Examination of Witnesses (Questions 57
TUESDAY 23 OCTOBER 2001
57. Good morning. Mr Macgowan, I presume you
will be leading this morning. Perhaps you would introduce your
(Mr Macgowan) Thank you. On my right, I have Paul
Everitt who is our head of policy and economics at the Society
of Motor Manufacturers. On my left I have Steve Franklin who is
our technical manager of vehicle recycling.
58. I do not wish to appear impertinent at the
beginningit may develop later onbut from the fact
that you have brought along two of your qualified technical staff
as distinct from representatives of the industry do I take it
that there is a bit of difficulty in getting a unified voice?
This is a syndrome that we are not unaware of in Westminster,
but in relation to other organisations. Would it be right to say,
without being facetious, that within the industry there are differing
emphases as to the views on this issue?
(Mr Macgowan) Firstly, I would like to thank you for
your warm welcome. Secondly, on this particular point and on this
particular piece of legislation, which is an environmental piece
of legislation as we all know, the answer is that there is a united
view amongst manufacturers. Indeed, there is a united view on
the way in which we could move forward with the interpretation
of this directive that results in our team being here today because
our manufacturing members have supported the submission that we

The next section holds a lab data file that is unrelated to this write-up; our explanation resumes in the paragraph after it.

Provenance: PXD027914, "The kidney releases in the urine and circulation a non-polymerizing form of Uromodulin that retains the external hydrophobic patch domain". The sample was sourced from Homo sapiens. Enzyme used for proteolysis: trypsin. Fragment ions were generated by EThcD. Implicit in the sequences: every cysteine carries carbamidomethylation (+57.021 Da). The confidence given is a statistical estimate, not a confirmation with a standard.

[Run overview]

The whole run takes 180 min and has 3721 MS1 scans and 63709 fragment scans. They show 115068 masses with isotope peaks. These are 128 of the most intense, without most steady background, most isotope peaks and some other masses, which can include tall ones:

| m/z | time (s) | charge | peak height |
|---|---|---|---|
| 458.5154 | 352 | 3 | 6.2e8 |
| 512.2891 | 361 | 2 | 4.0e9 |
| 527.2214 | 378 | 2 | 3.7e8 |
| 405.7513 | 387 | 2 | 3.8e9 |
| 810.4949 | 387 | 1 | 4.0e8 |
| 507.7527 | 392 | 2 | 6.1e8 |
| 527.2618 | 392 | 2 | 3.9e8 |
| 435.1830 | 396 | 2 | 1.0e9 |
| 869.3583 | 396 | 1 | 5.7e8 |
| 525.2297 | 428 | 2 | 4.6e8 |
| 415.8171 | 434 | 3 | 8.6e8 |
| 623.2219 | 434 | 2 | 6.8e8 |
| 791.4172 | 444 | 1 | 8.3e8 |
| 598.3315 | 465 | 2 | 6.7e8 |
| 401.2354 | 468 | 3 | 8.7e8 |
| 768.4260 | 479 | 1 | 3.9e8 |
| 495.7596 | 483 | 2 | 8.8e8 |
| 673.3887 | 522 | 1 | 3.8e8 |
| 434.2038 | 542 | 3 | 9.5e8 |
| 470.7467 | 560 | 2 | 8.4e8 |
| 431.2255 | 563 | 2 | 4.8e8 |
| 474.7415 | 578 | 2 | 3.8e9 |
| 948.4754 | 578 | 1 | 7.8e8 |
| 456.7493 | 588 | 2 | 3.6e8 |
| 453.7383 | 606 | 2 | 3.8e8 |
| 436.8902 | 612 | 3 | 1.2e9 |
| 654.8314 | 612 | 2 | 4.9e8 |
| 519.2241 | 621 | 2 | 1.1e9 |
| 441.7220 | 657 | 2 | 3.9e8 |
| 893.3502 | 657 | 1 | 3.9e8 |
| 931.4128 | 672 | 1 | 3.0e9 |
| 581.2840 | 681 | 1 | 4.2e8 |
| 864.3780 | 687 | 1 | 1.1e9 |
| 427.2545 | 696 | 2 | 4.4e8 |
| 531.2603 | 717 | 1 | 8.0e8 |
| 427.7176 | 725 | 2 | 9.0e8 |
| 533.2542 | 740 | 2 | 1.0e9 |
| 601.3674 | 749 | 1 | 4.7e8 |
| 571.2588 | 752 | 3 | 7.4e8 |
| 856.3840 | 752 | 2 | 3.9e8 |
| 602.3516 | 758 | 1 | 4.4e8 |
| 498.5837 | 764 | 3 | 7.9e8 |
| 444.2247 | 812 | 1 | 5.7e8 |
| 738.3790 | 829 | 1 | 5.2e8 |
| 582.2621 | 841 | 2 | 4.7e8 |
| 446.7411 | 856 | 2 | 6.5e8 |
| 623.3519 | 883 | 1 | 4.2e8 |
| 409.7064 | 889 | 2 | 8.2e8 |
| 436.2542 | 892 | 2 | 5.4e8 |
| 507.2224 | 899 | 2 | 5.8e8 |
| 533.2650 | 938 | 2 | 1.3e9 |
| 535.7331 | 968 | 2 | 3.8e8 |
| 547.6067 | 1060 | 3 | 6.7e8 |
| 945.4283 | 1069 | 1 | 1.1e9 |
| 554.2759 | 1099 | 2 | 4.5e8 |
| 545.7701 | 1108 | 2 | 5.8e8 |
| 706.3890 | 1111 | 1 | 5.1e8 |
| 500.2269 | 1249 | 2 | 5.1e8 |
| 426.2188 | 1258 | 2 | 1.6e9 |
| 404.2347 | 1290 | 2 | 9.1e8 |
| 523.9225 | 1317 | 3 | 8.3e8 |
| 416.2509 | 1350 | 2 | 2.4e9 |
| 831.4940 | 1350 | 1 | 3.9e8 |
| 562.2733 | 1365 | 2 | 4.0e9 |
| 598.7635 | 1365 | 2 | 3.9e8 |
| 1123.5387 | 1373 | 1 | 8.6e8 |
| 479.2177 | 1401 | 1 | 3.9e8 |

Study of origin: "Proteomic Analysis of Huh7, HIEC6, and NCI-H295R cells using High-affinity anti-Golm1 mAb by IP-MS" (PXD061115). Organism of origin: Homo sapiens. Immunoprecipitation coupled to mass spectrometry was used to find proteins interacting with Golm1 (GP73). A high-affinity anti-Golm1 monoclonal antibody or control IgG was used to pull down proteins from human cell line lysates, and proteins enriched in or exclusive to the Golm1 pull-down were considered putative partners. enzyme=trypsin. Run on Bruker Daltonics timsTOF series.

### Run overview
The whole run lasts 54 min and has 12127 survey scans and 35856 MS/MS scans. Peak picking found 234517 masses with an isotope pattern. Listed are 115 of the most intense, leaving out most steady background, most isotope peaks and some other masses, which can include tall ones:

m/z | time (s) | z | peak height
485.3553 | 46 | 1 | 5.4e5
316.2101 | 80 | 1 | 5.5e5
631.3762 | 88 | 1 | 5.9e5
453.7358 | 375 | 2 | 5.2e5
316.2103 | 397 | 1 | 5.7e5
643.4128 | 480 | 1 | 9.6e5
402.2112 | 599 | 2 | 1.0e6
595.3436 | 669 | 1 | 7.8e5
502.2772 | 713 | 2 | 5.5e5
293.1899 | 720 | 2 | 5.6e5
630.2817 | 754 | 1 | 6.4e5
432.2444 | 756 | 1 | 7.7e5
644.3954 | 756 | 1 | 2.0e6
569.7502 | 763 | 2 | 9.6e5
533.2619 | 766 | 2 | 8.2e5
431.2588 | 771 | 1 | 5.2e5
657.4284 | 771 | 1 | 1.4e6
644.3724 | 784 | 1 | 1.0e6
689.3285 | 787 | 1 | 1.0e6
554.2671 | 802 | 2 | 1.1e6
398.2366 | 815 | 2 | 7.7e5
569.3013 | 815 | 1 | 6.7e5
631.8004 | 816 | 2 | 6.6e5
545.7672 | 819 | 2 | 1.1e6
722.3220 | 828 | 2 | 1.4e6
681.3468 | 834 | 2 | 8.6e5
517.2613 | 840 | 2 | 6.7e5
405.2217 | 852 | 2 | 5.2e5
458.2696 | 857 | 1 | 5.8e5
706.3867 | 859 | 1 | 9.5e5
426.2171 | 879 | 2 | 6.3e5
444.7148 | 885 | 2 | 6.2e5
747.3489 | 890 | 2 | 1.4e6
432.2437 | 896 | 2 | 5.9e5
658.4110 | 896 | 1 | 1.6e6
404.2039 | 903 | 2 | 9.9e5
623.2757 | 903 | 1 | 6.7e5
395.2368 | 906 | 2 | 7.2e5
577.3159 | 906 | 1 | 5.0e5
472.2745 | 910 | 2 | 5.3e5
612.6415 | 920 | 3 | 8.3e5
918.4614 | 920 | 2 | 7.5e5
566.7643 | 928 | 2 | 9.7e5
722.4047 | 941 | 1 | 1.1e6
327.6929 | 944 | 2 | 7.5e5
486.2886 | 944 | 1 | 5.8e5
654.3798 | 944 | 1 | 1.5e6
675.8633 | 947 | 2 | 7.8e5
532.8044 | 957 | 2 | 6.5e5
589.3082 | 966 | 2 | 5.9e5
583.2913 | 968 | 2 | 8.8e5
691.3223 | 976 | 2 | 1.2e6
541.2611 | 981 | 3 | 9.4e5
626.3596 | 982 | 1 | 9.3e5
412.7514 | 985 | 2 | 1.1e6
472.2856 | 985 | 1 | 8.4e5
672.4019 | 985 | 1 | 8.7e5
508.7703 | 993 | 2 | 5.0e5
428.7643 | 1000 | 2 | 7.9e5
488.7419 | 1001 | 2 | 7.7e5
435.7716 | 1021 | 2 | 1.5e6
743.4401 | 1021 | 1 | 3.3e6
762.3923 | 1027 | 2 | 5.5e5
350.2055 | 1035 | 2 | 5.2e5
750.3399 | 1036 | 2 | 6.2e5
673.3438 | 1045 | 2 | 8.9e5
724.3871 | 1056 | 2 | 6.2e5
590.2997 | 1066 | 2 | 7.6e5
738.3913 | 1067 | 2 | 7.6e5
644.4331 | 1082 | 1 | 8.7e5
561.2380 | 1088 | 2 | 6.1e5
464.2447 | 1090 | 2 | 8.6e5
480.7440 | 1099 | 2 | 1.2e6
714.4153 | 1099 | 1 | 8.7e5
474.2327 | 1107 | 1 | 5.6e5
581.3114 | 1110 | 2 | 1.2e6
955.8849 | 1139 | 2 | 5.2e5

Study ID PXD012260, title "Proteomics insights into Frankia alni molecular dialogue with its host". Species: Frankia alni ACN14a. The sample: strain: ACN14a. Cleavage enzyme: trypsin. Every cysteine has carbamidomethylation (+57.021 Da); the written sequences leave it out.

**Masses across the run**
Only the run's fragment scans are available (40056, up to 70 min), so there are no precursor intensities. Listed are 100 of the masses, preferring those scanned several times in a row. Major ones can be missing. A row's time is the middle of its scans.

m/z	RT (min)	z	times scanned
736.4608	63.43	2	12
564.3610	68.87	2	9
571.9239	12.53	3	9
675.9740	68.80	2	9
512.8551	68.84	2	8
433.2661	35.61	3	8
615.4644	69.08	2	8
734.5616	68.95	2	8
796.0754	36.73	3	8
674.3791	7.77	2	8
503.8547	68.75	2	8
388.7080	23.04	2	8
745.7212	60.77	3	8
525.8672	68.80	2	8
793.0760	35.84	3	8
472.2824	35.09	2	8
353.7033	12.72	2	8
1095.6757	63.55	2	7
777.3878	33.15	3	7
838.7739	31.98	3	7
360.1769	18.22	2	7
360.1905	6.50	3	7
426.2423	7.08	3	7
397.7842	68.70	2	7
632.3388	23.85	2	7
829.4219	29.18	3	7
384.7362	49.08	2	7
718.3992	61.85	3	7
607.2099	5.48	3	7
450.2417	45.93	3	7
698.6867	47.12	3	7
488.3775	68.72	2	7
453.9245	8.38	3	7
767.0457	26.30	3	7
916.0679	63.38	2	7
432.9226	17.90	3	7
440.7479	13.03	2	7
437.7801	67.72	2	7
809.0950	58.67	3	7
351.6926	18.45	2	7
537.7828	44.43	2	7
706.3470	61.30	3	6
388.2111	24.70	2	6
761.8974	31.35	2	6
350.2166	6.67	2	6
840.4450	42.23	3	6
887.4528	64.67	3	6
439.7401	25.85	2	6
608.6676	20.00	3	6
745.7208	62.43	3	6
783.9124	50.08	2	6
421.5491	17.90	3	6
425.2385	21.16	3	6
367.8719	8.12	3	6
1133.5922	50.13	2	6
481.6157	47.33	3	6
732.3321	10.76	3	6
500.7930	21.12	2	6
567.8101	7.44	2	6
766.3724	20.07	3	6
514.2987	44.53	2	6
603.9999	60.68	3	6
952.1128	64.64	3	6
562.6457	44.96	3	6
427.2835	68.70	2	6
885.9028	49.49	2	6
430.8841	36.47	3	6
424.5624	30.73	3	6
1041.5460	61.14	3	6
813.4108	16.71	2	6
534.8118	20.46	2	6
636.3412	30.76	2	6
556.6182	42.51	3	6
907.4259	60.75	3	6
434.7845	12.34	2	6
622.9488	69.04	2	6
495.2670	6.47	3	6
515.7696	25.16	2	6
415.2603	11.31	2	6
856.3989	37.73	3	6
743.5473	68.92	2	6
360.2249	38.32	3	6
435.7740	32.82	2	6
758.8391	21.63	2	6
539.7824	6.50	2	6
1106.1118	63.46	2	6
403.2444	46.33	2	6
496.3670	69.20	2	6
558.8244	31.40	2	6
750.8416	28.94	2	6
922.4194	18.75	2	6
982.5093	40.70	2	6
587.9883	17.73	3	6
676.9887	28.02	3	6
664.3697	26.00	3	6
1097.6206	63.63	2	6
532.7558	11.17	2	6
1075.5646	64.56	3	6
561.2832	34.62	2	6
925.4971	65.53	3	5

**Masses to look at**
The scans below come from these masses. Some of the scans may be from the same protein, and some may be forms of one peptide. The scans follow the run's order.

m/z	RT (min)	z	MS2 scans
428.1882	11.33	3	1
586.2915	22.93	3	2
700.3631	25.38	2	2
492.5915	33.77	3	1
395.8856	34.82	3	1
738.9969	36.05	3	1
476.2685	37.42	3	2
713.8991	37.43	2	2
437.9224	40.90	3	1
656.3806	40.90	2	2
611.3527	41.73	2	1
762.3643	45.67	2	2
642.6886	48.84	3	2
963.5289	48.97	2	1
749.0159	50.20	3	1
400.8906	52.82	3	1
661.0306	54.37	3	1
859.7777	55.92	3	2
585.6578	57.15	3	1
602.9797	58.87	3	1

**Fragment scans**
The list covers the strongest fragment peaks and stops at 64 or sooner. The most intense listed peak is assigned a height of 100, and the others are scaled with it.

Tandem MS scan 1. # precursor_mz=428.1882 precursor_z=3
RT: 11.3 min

have put to you completely.
59. Would it be true however that different
parts of the industry, different players, will be affected in
differing ways? Obviously, there is the high volume against the
low volume; there are the new entries against companies which
have been in place for a long time and there are companies that
have been through various metamorphoses which mean that they still
have a responsibility for vehicles which are normally no longer
part of the industry.
(Mr Macgowan) You are right. When it comes to interpreting
this legislation in comparison to other Member States, most other
Member States are able to get rid of some of their old vehicles
to other markets. This is an option that the United Kingdom does
not have bearing in mind we drive on the left hand side of the
road. Also, in the United Kingdom there are shades of interest
in this legislation. A colleague of mine who runs the Morgan car
company, for instance, said they had never experienced an end
of life vehicle, so clearly at one end of the spectrum you have
a situation where it is not a point at all; whereas by contrast
and on a very much more serious note I was speaking this morning
with Kevin Howe, the chief executive of MG Rover, who said that
his company would be seriously affected by this legislation and
were the legislation to be introduced in an inappropriate way
it could seriously reverse all the superb progress that that company
has made in these last 18 months. I am sure none of us would want
to be a party to that kind of reversal.
Chairman: That is a point which sparked some
of us onto promoting this as an issue for consideration because
we felt that there were players within the British motor industry
whose circumstances were fragile and might become quite perilous.